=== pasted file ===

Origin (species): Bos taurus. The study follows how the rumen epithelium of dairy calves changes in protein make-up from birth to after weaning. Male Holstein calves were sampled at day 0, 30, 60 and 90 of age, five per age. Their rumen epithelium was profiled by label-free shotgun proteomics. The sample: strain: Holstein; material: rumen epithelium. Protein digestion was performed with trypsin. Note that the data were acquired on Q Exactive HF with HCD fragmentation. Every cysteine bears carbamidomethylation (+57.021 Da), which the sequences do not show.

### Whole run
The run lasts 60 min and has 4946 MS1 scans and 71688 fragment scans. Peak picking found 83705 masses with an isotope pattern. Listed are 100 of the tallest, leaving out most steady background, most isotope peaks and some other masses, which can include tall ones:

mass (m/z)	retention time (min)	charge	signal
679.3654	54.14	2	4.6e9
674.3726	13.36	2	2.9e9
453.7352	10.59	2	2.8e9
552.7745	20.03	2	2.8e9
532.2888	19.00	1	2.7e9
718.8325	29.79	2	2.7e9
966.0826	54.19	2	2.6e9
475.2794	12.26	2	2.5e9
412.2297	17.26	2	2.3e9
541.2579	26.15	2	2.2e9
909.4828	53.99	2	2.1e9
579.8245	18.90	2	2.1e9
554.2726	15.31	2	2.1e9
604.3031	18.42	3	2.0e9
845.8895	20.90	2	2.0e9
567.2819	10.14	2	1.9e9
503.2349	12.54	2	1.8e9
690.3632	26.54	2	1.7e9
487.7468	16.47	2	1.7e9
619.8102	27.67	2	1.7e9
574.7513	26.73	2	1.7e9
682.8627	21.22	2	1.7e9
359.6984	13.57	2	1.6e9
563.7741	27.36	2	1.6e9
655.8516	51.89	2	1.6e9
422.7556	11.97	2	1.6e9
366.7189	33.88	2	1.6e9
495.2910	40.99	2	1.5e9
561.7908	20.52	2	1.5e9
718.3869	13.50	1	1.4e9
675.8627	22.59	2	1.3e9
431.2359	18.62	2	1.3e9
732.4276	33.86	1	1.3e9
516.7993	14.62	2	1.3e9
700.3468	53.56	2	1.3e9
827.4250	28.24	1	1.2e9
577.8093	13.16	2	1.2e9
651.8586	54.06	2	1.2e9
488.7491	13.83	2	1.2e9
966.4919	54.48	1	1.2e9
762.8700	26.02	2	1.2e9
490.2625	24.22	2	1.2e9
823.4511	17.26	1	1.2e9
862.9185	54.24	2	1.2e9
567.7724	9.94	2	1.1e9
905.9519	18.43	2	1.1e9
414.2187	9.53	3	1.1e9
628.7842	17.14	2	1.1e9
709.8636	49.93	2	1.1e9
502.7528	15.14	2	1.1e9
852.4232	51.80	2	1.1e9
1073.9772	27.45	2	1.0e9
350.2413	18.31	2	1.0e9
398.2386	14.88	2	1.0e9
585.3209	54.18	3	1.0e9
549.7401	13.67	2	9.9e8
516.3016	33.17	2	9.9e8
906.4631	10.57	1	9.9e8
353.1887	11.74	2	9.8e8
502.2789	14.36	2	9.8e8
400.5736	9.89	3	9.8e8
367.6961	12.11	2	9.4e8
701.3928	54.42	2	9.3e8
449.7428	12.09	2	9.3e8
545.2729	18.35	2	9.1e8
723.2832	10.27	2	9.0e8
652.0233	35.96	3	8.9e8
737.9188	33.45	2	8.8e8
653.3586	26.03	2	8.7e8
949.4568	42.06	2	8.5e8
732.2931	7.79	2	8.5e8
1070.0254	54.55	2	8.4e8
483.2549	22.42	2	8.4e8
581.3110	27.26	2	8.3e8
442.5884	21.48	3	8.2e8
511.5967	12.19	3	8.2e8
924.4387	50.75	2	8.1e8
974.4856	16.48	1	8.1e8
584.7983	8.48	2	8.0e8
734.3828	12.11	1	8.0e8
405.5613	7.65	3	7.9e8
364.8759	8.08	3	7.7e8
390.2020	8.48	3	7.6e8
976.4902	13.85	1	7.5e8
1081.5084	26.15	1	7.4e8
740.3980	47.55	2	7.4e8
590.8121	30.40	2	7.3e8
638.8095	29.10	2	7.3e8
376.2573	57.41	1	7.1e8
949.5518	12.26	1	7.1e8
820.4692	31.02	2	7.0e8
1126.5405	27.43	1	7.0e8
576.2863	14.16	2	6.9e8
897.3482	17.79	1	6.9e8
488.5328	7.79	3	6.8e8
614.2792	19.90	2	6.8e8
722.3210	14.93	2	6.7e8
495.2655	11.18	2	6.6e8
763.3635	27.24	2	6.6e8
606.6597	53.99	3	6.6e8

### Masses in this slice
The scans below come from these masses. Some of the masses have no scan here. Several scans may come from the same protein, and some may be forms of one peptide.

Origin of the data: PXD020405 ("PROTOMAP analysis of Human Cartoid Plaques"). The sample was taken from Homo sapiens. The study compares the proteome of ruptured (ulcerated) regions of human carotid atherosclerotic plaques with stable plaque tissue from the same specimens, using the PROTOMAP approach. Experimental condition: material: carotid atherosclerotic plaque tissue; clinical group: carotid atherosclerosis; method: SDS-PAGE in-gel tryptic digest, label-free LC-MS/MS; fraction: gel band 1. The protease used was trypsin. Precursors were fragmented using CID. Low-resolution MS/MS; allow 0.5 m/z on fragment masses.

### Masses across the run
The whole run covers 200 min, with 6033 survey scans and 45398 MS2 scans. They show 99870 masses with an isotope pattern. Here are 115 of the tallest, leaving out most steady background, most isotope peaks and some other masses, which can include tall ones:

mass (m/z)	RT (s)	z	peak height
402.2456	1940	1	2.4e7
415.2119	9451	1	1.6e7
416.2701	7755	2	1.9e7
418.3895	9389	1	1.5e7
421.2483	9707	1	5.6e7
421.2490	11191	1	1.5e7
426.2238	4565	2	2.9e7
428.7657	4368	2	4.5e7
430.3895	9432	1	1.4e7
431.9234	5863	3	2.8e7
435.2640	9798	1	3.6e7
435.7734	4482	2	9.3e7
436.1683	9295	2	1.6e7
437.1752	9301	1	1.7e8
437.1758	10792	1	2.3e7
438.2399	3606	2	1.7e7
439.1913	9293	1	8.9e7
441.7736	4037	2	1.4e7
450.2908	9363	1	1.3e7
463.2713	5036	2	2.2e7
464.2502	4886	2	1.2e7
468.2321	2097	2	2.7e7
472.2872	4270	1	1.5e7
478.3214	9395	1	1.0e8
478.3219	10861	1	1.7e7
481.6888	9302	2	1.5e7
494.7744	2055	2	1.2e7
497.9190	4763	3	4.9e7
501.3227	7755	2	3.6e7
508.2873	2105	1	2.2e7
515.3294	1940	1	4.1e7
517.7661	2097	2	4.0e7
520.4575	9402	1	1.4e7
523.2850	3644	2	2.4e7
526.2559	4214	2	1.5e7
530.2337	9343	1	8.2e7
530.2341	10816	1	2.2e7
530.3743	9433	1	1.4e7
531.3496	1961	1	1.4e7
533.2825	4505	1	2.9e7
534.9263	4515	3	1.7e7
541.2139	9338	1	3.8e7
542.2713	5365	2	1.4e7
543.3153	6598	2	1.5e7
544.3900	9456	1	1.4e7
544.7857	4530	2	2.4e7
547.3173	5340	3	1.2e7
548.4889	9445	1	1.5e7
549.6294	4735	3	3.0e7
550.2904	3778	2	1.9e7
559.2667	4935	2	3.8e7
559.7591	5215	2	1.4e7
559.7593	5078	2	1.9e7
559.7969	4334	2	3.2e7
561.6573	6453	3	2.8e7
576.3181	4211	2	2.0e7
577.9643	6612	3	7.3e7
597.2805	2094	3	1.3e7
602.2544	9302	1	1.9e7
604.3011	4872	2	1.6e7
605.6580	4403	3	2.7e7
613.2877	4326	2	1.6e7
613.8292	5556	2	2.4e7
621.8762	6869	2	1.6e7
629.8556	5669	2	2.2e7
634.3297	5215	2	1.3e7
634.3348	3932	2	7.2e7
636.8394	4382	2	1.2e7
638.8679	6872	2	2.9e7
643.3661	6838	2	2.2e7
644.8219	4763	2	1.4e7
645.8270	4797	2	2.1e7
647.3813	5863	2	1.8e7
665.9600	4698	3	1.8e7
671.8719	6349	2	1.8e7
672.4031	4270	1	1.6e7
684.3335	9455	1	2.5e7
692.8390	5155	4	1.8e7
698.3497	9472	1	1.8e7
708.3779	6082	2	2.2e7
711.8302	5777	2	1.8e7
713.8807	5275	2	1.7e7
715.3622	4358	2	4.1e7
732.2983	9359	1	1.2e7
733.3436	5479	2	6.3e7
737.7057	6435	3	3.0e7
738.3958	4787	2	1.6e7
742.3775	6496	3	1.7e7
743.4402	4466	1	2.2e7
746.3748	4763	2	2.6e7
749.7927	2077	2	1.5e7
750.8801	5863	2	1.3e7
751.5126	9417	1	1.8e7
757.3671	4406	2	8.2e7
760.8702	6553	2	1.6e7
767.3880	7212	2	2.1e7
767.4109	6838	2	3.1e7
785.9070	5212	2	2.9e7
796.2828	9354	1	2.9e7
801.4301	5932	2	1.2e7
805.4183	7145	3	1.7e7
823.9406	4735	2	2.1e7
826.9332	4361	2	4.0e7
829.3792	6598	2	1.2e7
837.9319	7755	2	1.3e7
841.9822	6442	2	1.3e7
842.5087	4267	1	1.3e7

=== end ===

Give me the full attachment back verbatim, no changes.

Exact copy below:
Origin (species): Bos taurus. The study follows how the rumen epithelium of dairy calves changes in protein make-up from birth to after weaning. Male Holstein calves were sampled at day 0, 30, 60 and 90 of age, five per age. Their rumen epithelium was profiled by label-free shotgun proteomics. The sample: strain: Holstein; material: rumen epithelium. Protein digestion was performed with trypsin. Note that the data were acquired on Q Exactive HF with HCD fragmentation. Every cysteine bears carbamidomethylation (+57.021 Da), which the sequences do not show.

### Whole run
The run lasts 60 min and has 4946 MS1 scans and 71688 fragment scans. Peak picking found 83705 masses with an isotope pattern. Listed are 100 of the tallest, leaving out most steady background, most isotope peaks and some other masses, which can include tall ones:

mass (m/z)	retention time (min)	charge	signal
679.3654	54.14	2	4.6e9
674.3726	13.36	2	2.9e9
453.7352	10.59	2	2.8e9
552.7745	20.03	2	2.8e9
532.2888	19.00	1	2.7e9
718.8325	29.79	2	2.7e9
966.0826	54.19	2	2.6e9
475.2794	12.26	2	2.5e9
412.2297	17.26	2	2.3e9
541.2579	26.15	2	2.2e9
909.4828	53.99	2	2.1e9
579.8245	18.90	2	2.1e9
554.2726	15.31	2	2.1e9
604.3031	18.42	3	2.0e9
845.8895	20.90	2	2.0e9
567.2819	10.14	2	1.9e9
503.2349	12.54	2	1.8e9
690.3632	26.54	2	1.7e9
487.7468	16.47	2	1.7e9
619.8102	27.67	2	1.7e9
574.7513	26.73	2	1.7e9
682.8627	21.22	2	1.7e9
359.6984	13.57	2	1.6e9
563.7741	27.36	2	1.6e9
655.8516	51.89	2	1.6e9
422.7556	11.97	2	1.6e9
366.7189	33.88	2	1.6e9
495.2910	40.99	2	1.5e9
561.7908	20.52	2	1.5e9
718.3869	13.50	1	1.4e9
675.8627	22.59	2	1.3e9
431.2359	18.62	2	1.3e9
732.4276	33.86	1	1.3e9
516.7993	14.62	2	1.3e9
700.3468	53.56	2	1.3e9
827.4250	28.24	1	1.2e9
577.8093	13.16	2	1.2e9
651.8586	54.06	2	1.2e9
488.7491	13.83	2	1.2e9
966.4919	54.48	1	1.2e9
762.8700	26.02	2	1.2e9
490.2625	24.22	2	1.2e9
823.4511	17.26	1	1.2e9
862.9185	54.24	2	1.2e9
567.7724	9.94	2	1.1e9
905.9519	18.43	2	1.1e9
414.2187	9.53	3	1.1e9
628.7842	17.14	2	1.1e9
709.8636	49.93	2	1.1e9
502.7528	15.14	2	1.1e9
852.4232	51.80	2	1.1e9
1073.9772	27.45	2	1.0e9
350.2413	18.31	2	1.0e9
398.2386	14.88	2	1.0e9
585.3209	54.18	3	1.0e9
549.7401	13.67	2	9.9e8
516.3016	33.17	2	9.9e8
906.4631	10.57	1	9.9e8
353.1887	11.74	2	9.8e8
502.2789	14.36	2	9.8e8
400.5736	9.89	3	9.8e8
367.6961	12.11	2	9.4e8
701.3928	54.42	2	9.3e8
449.7428	12.09	2	9.3e8
545.2729	18.35	2	9.1e8
723.2832	10.27	2	9.0e8
652.0233	35.96	3	8.9e8
737.9188	33.45	2	8.8e8
653.3586	26.03	2	8.7e8
949.4568	42.06	2	8.5e8
732.2931	7.79	2	8.5e8
1070.0254	54.55	2	8.4e8
483.2549	22.42	2	8.4e8
581.3110	27.26	2	8.3e8
442.5884	21.48	3	8.2e8
511.5967	12.19	3	8.2e8
924.4387	50.75	2	8.1e8
974.4856	16.48	1	8.1e8
584.7983	8.48	2	8.0e8
734.3828	12.11	1	8.0e8
405.5613	7.65	3	7.9e8
364.8759	8.08	3	7.7e8
390.2020	8.48	3	7.6e8
976.4902	13.85	1	7.5e8
1081.5084	26.15	1	7.4e8
740.3980	47.55	2	7.4e8
590.8121	30.40	2	7.3e8
638.8095	29.10	2	7.3e8
376.2573	57.41	1	7.1e8
949.5518	12.26	1	7.1e8
820.4692	31.02	2	7.0e8
1126.5405	27.43	1	7.0e8
576.2863	14.16	2	6.9e8
897.3482	17.79	1	6.9e8
488.5328	7.79	3	6.8e8
614.2792	19.90	2	6.8e8
722.3210	14.93	2	6.7e8
495.2655	11.18	2	6.6e8
763.3635	27.24	2	6.6e8
606.6597	53.99	3	6.6e8

### Masses in this slice
The scans below come from these masses. Some of the masses have no scan here. Several scans may come from the same protein, and some may be forms of one peptide.

Origin of the data: PXD020405 ("PROTOMAP analysis of Human Cartoid Plaques"). The sample was taken from Homo sapiens. The study compares the proteome of ruptured (ulcerated) regions of human carotid atherosclerotic plaques with stable plaque tissue from the same specimens, using the PROTOMAP approach. Experimental condition: material: carotid atherosclerotic plaque tissue; clinical group: carotid atherosclerosis; method: SDS-PAGE in-gel tryptic digest, label-free LC-MS/MS; fraction: gel band 1. The protease used was trypsin. Precursors were fragmented using CID. Low-resolution MS/MS; allow 0.5 m/z on fragment masses.

### Masses across the run
The whole run covers 200 min, with 6033 survey scans and 45398 MS2 scans. They show 99870 masses with an isotope pattern. Here are 115 of the tallest, leaving out most steady background, most isotope peaks and some other masses, which can include tall ones:

mass (m/z)	RT (s)	z	peak height
402.2456	1940	1	2.4e7
415.2119	9451	1	1.6e7
416.2701	7755	2	1.9e7
418.3895	9389	1	1.5e7
421.2483	9707	1	5.6e7
421.2490	11191	1	1.5e7
426.2238	4565	2	2.9e7
428.7657	4368	2	4.5e7
430.3895	9432	1	1.4e7
431.9234	5863	3	2.8e7
435.2640	9798	1	3.6e7
435.7734	4482	2	9.3e7
436.1683	9295	2	1.6e7
437.1752	9301	1	1.7e8
437.1758	10792	1	2.3e7
438.2399	3606	2	1.7e7
439.1913	9293	1	8.9e7
441.7736	4037	2	1.4e7
450.2908	9363	1	1.3e7
463.2713	5036	2	2.2e7
464.2502	4886	2	1.2e7
468.2321	2097	2	2.7e7
472.2872	4270	1	1.5e7
478.3214	9395	1	1.0e8
478.3219	10861	1	1.7e7
481.6888	9302	2	1.5e7
494.7744	2055	2	1.2e7
497.9190	4763	3	4.9e7
501.3227	7755	2	3.6e7
508.2873	2105	1	2.2e7
515.3294	1940	1	4.1e7
517.7661	2097	2	4.0e7
520.4575	9402	1	1.4e7
523.2850	3644	2	2.4e7
526.2559	4214	2	1.5e7
530.2337	9343	1	8.2e7
530.2341	10816	1	2.2e7
530.3743	9433	1	1.4e7
531.3496	1961	1	1.4e7
533.2825	4505	1	2.9e7
534.9263	4515	3	1.7e7
541.2139	9338	1	3.8e7
542.2713	5365	2	1.4e7
543.3153	6598	2	1.5e7
544.3900	9456	1	1.4e7
544.7857	4530	2	2.4e7
547.3173	5340	3	1.2e7
548.4889	9445	1	1.5e7
549.6294	4735	3	3.0e7
550.2904	3778	2	1.9e7
559.2667	4935	2	3.8e7
559.7591	5215	2	1.4e7
559.7593	5078	2	1.9e7
559.7969	4334	2	3.2e7
561.6573	6453	3	2.8e7
576.3181	4211	2	2.0e7
577.9643	6612	3	7.3e7
597.2805	2094	3	1.3e7
602.2544	9302	1	1.9e7
604.3011	4872	2	1.6e7
605.6580	4403	3	2.7e7
613.2877	4326	2	1.6e7
613.8292	5556	2	2.4e7
621.8762	6869	2	1.6e7
629.8556	5669	2	2.2e7
634.3297	5215	2	1.3e7
634.3348	3932	2	7.2e7
636.8394	4382	2	1.2e7
638.8679	6872	2	2.9e7
643.3661	6838	2	2.2e7
644.8219	4763	2	1.4e7
645.8270	4797	2	2.1e7
647.3813	5863	2	1.8e7
665.9600	4698	3	1.8e7
671.8719	6349	2	1.8e7
672.4031	4270	1	1.6e7
684.3335	9455	1	2.5e7
692.8390	5155	4	1.8e7
698.3497	9472	1	1.8e7
708.3779	6082	2	2.2e7
711.8302	5777	2	1.8e7
713.8807	5275	2	1.7e7
715.3622	4358	2	4.1e7
732.2983	9359	1	1.2e7
733.3436	5479	2	6.3e7
737.7057	6435	3	3.0e7
738.3958	4787	2	1.6e7
742.3775	6496	3	1.7e7
743.4402	4466	1	2.2e7
746.3748	4763	2	2.6e7
749.7927	2077	2	1.5e7
750.8801	5863	2	1.3e7
751.5126	9417	1	1.8e7
757.3671	4406	2	8.2e7
760.8702	6553	2	1.6e7
767.3880	7212	2	2.1e7
767.4109	6838	2	3.1e7
785.9070	5212	2	2.9e7
796.2828	9354	1	2.9e7
801.4301	5932	2	1.2e7
805.4183	7145	3	1.7e7
823.9406	4735	2	2.1e7
826.9332	4361	2	4.0e7
829.3792	6598	2	1.2e7
837.9319	7755	2	1.3e7
841.9822	6442	2	1.3e7
842.5087	4267	1	1.3e7